Some people in the design community insist on calling website menu systems “information architecture.” I think they do it to make menu design sound sexier or more esoteric. Unfortunately that’s not what information architecture is. Or rather, it’s only part of what information architecture is.
Information architecture (IA) is actually “the structural design of shared information environments.” It’s no good just having a well-thought-through menu system for your site. Once you get people to where they need to be, the content needs to be arranged in the way they expect, using words they understand. Knowing how your users think about and self-categorize your site’s content should be central to your whole design effort. It boils down to finding out how your users think about and categorize the concepts, tasks, and activities that your product deals with, and then creating an architecture that matches this world view. My course Foundations of UX: Information Architecture steps through the discipline of IA, and the practical steps needed to apply it to your projects.
How do you work out the best IA for your site or app? You can uncover the structure using simple user research tools like card sorts and reverse card sorts. However, these tools don’t spit out a perfect solution. It still takes time and effort to interpret and take action on this research. You might need to go through a couple of versions of your architecture, testing the usability after each change, before reaching a level of user efficiency, effectiveness, and satisfaction that you’re happy with. Truly user-centered IA isn’t something you can just brainstorm; it involves a lot of customer research and testing to get it right.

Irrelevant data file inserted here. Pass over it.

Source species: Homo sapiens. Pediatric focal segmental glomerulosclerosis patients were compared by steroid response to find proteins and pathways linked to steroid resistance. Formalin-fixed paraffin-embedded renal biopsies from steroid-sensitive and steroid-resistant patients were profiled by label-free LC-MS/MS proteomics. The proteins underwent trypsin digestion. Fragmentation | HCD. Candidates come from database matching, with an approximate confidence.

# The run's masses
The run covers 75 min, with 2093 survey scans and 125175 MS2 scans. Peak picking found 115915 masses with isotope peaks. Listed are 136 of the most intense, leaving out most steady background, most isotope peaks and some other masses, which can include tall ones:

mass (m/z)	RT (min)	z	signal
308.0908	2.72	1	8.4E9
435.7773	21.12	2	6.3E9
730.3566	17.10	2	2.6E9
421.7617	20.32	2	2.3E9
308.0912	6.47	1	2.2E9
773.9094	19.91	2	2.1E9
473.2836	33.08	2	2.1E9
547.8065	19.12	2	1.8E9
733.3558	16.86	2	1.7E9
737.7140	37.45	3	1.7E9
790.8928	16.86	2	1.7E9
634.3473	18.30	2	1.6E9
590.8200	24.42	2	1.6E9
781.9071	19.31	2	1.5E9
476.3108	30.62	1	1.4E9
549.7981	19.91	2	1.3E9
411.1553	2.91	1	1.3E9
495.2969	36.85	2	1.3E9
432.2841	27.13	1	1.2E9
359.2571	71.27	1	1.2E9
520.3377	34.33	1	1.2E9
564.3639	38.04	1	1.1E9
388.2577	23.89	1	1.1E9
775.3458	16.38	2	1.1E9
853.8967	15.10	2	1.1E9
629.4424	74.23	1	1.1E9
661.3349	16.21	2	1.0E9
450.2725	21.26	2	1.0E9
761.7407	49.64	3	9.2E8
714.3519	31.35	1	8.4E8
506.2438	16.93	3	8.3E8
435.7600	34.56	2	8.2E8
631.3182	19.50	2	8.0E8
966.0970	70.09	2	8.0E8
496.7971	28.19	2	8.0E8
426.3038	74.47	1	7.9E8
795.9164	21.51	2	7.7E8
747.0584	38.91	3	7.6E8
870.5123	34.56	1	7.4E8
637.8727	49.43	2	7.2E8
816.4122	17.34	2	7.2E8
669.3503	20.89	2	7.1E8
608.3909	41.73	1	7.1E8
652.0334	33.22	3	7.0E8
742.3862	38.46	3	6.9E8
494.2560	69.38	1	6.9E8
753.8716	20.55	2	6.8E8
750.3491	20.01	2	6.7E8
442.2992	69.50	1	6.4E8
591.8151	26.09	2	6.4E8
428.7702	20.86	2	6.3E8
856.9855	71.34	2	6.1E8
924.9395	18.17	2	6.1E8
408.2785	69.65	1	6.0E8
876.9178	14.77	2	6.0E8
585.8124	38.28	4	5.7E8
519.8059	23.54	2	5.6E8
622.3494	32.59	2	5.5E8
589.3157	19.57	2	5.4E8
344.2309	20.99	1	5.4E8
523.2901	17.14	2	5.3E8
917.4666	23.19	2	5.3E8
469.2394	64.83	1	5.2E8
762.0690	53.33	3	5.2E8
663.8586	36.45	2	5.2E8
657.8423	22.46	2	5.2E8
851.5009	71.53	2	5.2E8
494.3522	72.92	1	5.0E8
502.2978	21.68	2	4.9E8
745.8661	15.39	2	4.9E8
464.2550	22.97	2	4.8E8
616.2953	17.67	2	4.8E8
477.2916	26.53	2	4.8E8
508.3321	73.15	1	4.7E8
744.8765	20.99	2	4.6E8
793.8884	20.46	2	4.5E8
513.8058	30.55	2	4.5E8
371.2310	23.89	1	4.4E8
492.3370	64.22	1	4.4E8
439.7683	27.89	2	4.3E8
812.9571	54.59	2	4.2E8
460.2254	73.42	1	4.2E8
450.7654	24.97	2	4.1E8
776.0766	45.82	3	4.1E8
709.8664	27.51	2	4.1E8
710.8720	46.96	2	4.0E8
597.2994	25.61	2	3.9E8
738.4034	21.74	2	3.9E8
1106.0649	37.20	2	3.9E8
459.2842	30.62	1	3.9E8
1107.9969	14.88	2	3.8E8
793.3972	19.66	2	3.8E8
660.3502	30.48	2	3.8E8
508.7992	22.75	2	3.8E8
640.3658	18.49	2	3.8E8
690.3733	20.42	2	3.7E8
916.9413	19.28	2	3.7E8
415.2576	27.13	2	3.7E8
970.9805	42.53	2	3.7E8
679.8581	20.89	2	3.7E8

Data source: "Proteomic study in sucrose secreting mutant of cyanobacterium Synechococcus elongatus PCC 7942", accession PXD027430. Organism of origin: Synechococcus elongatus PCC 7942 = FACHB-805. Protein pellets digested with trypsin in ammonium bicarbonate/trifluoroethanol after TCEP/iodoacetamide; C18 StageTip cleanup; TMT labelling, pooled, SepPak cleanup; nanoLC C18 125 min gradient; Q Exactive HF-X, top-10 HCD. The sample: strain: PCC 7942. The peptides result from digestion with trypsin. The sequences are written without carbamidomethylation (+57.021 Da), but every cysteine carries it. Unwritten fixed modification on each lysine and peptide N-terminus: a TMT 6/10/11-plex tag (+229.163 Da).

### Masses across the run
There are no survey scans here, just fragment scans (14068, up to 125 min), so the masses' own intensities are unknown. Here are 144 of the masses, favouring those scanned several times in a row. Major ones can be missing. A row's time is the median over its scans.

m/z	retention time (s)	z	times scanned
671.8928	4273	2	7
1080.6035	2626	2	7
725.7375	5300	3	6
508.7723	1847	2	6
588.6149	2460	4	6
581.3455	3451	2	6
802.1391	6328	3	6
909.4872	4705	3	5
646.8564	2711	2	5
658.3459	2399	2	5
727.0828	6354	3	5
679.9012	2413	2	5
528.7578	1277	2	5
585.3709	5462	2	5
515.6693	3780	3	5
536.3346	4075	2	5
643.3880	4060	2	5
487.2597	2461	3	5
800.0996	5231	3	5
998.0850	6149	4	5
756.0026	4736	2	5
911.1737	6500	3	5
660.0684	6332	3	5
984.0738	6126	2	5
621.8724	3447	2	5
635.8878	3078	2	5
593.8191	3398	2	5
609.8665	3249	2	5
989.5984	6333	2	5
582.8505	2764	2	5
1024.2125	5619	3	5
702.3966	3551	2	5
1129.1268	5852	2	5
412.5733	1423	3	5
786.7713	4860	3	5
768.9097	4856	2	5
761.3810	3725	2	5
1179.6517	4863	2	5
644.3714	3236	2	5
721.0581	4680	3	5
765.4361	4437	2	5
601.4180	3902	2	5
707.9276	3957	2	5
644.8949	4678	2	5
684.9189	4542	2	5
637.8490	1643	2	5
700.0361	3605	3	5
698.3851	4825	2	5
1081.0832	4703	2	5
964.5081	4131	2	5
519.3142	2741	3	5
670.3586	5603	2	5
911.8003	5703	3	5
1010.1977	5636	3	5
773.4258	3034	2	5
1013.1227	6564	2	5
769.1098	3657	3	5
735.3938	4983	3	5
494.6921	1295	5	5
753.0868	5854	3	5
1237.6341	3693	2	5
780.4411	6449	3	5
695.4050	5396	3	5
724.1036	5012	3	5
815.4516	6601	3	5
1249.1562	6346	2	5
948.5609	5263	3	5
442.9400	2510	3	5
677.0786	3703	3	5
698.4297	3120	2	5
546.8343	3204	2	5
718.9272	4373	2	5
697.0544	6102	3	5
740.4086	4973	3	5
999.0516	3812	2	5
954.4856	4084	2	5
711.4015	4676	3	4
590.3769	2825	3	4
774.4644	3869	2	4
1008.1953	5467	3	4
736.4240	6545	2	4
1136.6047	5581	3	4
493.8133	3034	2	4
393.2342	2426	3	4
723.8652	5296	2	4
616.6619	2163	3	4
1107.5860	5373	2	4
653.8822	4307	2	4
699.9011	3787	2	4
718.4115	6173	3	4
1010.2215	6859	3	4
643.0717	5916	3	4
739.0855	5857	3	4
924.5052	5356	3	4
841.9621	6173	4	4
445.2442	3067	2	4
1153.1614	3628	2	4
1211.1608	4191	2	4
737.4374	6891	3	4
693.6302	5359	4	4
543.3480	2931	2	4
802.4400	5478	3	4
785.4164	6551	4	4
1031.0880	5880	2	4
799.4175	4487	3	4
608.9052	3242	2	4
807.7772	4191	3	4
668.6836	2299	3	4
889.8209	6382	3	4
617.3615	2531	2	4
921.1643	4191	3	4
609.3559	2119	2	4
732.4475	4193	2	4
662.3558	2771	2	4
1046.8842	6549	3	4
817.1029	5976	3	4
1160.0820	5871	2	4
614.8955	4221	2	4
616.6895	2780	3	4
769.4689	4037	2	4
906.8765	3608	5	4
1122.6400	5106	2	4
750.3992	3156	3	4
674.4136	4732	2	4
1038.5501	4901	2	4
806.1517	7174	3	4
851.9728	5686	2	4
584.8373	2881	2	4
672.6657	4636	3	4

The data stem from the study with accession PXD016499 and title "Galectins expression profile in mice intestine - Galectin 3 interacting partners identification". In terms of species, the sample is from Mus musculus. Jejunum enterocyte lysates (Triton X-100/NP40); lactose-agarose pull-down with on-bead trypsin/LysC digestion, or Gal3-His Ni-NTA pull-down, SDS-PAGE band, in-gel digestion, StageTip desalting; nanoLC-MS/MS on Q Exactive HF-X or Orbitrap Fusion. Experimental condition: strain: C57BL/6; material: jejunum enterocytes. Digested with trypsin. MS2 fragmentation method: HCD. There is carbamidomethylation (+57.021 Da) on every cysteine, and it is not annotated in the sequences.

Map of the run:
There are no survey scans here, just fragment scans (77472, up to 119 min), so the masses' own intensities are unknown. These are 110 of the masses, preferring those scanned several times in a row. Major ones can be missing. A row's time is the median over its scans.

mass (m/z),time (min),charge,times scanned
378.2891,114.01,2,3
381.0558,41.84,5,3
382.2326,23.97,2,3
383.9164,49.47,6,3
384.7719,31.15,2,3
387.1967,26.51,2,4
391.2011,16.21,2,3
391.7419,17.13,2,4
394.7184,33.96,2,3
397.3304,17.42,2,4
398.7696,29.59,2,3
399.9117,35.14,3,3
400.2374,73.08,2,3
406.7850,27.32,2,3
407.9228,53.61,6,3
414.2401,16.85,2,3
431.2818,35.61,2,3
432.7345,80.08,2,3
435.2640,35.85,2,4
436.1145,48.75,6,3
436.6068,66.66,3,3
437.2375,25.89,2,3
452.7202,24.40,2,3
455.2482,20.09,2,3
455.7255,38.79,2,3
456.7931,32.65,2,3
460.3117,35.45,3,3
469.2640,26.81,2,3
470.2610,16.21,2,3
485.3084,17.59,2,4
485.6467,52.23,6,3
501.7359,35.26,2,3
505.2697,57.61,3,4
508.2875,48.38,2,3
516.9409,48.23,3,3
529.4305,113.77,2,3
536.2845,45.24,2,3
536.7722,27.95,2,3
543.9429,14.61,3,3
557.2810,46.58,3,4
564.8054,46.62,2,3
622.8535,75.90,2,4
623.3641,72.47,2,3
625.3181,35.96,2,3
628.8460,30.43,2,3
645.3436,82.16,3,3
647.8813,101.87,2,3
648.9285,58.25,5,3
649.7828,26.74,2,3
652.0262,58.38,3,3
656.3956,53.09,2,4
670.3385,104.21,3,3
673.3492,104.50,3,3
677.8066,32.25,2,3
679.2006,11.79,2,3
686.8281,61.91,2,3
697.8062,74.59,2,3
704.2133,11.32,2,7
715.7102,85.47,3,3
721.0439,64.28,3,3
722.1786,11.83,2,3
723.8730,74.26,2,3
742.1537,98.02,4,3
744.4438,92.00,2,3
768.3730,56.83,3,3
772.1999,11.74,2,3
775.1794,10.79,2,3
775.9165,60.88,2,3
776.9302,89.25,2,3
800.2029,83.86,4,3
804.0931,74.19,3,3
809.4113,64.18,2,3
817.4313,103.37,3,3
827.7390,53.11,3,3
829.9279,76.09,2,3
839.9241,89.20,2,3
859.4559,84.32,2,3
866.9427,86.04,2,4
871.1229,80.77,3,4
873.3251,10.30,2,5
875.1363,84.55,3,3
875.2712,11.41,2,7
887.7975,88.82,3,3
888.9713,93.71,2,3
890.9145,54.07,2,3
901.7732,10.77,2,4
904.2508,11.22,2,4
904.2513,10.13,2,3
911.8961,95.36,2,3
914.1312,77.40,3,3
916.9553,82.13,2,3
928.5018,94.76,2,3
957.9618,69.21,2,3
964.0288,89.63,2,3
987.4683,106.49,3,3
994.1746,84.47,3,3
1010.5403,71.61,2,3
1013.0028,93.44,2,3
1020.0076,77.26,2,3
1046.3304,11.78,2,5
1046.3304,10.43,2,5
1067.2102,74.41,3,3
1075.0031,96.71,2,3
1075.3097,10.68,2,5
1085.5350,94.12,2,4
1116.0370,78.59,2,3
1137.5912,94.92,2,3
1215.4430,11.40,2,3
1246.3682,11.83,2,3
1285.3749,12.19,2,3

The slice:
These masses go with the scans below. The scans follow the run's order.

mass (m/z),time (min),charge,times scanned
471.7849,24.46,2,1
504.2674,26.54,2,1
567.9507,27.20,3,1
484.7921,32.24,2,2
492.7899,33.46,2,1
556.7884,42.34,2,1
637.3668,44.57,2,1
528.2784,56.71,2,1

The good news is there’s no magic involved. Anyone who can focus on both the big picture and detailed elements simultaneously has the potential to be good at IA. Online tools such as Optimal Workshop’s OptimalSort and Treejack make user research faster and more meaningful than traditional methods, so it’s even easier than ever today to test, analyze, and revise potential solutions. In other words, it’s now easier than ever to do it yourself when it comes to creating or updating your site’s IA.
Even if you don’t plan on doing the work yourself, understanding the steps and the output of an IA creation process puts you in a better position when talking with potential vendors. And if you hear a vendor using the words “information architecture” as a posh way of talking just about your site’s or application’s menus, do them a favor and point them to my course so that they can learn the true meaning of the term—and better serve their clients in the future.
Interested in more? Watch the entire Foundations of UX: Information Architecture course at lynda.com.